Lynn Rattigan, Chief Operating Officer at EY UK & Ireland, which is supporting today’s new research report, commented:
“Today’s new research shows there is clear demand from the UK workforce for flexibility – people of all ages want it and need it throughout their life and career.
“What’s more, the working world is being transformed by advances in technology with the rise of the gig economy and a flexible working policy is no longer enough. Smart companies are already adapting by hiring flexibly, designing roles and working patterns creatively, and using more contingent workers – overall, establishing an agile working workforce and culture fit for the future.
“At EY our flexible approach has become the way we do business. Our people tell us it is a benefit which improves motivation and is a key reason for joining or staying with the firm. We hope that other companies will capitalise on the benefits too and help future-proof the UK’s job market.”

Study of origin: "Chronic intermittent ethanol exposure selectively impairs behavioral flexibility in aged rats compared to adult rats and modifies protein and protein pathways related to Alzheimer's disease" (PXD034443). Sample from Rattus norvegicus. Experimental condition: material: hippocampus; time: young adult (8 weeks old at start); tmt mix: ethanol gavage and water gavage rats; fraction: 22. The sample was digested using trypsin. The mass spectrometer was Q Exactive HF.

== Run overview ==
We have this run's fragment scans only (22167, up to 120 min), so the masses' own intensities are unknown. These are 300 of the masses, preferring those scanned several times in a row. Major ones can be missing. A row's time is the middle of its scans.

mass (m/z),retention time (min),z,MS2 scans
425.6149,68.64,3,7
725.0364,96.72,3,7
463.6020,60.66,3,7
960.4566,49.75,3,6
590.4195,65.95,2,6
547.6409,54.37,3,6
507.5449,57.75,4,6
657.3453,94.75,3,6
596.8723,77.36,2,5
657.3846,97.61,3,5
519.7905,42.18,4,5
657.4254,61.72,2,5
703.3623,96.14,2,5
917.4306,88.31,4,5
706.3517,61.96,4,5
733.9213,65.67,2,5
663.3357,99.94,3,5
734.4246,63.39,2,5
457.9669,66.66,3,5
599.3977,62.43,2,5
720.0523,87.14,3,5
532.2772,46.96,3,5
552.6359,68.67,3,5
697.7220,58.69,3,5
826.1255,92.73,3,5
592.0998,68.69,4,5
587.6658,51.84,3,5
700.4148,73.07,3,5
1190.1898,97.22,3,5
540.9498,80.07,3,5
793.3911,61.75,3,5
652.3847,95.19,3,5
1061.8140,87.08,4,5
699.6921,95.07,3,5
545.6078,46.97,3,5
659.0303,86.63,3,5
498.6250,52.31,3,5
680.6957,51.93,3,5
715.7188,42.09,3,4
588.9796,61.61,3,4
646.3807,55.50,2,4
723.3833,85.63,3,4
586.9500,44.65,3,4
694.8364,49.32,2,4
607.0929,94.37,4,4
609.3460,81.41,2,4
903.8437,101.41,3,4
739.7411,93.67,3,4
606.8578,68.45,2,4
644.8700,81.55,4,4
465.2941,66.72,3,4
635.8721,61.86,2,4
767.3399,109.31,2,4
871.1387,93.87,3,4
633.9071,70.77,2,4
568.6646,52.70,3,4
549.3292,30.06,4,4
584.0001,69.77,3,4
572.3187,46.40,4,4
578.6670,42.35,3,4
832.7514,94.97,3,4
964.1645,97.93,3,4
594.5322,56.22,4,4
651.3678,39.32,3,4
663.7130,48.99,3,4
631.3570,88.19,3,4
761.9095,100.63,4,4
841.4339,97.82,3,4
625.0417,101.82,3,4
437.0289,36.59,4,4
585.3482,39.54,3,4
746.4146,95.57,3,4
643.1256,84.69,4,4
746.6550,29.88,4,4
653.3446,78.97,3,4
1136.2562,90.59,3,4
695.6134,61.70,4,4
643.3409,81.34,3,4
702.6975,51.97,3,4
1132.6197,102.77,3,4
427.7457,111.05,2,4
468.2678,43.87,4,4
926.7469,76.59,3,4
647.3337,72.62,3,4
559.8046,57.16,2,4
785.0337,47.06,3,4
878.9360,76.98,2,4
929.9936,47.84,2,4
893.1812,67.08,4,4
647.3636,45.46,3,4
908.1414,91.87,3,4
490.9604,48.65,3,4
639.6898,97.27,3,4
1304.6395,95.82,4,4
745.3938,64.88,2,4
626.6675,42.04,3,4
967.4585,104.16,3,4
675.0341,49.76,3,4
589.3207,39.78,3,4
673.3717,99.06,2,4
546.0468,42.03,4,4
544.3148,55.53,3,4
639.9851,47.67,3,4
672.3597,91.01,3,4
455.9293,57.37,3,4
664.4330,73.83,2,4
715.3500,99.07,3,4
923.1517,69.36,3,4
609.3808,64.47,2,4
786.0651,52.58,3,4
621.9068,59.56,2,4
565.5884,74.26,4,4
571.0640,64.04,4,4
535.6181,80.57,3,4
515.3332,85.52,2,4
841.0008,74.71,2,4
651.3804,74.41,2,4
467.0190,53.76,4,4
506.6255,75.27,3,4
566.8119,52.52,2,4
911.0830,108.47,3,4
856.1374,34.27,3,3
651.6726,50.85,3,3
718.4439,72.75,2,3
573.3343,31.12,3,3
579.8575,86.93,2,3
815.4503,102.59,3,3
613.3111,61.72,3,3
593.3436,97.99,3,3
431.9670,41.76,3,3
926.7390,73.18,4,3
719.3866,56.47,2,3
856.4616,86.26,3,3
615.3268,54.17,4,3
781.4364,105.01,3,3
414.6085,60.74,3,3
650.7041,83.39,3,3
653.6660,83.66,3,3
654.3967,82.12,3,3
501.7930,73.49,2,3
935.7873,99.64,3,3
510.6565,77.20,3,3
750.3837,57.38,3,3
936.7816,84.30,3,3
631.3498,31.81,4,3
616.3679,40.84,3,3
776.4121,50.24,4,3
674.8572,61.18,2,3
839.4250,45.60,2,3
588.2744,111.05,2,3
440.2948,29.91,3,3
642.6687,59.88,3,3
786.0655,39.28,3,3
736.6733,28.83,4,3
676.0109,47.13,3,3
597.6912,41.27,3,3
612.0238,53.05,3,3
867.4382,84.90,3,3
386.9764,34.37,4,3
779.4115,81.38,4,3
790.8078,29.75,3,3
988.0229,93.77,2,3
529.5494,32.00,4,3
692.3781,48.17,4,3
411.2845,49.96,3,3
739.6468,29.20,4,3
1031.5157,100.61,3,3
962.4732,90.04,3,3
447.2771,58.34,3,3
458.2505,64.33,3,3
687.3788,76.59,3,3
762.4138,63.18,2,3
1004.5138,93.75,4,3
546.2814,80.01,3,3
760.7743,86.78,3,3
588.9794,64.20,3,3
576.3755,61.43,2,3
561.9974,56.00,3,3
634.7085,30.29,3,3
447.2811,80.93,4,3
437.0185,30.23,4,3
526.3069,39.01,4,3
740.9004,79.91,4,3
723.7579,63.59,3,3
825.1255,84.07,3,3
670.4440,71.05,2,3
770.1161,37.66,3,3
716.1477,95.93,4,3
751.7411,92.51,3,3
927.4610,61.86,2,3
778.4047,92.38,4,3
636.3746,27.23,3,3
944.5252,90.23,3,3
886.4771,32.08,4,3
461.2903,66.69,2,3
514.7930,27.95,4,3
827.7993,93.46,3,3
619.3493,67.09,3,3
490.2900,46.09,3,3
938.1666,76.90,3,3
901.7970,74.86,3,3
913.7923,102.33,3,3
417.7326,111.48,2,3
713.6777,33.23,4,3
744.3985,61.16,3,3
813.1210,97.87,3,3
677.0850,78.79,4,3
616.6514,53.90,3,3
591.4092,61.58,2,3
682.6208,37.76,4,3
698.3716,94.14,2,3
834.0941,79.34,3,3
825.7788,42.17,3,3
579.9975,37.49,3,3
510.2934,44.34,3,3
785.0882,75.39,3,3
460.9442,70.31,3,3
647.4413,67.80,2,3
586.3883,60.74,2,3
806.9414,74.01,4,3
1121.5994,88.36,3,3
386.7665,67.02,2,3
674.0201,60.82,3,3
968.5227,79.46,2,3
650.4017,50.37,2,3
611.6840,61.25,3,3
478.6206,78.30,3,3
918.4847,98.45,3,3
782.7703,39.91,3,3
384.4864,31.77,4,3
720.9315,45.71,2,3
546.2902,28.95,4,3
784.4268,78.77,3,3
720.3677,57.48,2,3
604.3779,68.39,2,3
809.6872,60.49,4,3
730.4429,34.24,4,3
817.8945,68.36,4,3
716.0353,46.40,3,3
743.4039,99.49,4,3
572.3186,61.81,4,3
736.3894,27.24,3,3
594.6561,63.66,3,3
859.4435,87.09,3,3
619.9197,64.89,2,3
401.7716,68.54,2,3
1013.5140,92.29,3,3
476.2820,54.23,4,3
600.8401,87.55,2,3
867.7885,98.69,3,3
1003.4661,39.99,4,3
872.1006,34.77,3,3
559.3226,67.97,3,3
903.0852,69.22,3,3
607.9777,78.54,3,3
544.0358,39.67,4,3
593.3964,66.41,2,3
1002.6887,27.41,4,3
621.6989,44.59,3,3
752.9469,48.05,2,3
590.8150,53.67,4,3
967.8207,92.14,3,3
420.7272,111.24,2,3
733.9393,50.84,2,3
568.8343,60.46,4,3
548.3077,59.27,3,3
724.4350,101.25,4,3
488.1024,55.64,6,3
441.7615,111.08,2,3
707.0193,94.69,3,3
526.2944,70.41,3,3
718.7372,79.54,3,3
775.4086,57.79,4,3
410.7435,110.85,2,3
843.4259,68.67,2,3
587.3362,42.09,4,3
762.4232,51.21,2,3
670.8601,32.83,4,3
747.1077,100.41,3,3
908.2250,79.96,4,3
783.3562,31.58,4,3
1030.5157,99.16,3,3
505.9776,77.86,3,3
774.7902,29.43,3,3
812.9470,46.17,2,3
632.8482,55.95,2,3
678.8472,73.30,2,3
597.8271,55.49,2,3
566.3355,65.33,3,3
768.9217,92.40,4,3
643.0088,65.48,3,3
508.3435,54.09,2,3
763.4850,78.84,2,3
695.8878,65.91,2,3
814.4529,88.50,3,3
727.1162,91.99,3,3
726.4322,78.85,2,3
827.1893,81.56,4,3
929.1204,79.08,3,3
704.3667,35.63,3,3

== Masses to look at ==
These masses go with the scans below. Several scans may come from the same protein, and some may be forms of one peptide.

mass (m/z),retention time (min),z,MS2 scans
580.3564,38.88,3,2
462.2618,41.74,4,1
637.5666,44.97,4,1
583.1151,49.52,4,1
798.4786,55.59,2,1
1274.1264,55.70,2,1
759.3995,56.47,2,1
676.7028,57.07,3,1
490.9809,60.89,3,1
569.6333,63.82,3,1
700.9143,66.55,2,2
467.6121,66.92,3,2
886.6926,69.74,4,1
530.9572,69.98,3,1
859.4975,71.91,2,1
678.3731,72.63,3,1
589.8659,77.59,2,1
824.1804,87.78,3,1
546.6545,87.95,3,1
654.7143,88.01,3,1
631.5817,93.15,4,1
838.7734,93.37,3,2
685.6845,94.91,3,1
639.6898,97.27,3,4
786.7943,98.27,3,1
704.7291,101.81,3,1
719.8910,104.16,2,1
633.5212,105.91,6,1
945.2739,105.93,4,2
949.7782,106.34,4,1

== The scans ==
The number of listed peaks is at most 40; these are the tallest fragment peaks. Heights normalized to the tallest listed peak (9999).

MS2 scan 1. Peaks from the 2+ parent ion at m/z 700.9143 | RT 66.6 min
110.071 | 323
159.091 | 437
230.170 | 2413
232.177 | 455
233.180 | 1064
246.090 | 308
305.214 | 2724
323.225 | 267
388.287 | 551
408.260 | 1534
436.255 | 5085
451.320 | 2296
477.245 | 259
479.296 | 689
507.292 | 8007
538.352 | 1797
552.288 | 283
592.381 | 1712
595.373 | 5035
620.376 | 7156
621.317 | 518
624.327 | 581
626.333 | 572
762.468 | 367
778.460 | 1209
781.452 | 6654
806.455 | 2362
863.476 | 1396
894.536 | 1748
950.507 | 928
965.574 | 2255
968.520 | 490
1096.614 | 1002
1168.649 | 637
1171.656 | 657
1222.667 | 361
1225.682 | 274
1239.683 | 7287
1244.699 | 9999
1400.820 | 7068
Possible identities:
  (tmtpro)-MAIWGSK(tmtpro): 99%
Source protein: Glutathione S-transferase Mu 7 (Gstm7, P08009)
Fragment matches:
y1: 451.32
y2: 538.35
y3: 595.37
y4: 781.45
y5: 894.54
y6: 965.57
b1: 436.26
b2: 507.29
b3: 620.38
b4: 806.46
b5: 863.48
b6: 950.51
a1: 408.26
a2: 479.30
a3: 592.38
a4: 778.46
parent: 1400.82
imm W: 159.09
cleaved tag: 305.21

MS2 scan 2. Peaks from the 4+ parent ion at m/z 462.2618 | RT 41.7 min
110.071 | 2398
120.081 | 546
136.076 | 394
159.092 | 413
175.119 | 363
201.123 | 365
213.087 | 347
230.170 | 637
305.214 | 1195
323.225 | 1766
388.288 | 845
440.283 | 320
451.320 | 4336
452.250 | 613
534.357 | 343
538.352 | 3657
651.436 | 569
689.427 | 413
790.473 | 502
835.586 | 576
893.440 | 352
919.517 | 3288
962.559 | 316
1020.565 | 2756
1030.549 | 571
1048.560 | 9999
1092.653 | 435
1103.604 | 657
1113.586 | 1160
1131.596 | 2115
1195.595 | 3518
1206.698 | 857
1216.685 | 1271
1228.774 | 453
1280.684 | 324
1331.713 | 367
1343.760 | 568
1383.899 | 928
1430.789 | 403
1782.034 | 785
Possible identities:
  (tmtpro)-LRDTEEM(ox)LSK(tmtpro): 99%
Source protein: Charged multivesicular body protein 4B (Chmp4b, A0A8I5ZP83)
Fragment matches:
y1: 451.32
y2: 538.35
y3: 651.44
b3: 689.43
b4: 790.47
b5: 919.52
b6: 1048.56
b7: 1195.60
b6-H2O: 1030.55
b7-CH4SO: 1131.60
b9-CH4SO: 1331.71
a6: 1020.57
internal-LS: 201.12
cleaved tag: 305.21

The new 2018 Timewise Power 50 awards is brought to you in partnership with EY, Dixons Carphone and Diageo, and will be revealed by Management Today early in 2018.
Published September 2017
For more information or to arrange an interview, please contact Campaigns Director Jo Burkill on email@example.com
Unless otherwise referenced, all data in this report is from a survey commissioned by Timewise from ComRes. ComRes interviewed 3,001 UK adults online between 13th and 26th June 2017. Within these sub-samples: 1,250 full-time employees; 750 part-time employees; 500 self-employed people; 501 people who were not working but wanted to work. All participants were aged 18+. The data for full-time employees and for part-time employees was weighted to be representative of the UK working population for those employment types, other data were unweighted.
1. In this report, flexible working is defined as a pattern of working that is either part-time or, if full-time, that offers one of these forms of flexibility:
Flexible working in this report does NOT refer to zero-hour contracts, temping, commission only or franchise opportunities.
2. 63 per cent of full-time employees say they currently work flexibly in some way. Of the 37 per cent who do NOT work flexibly, 56 per cent would prefer to. Of all full-time employees, 25 per cent would prefer to work part-time. Combined together, this indicates that 87 per cent of full-time employees either work flexibly already, say they want to work flexibly or say they would prefer to work part-time.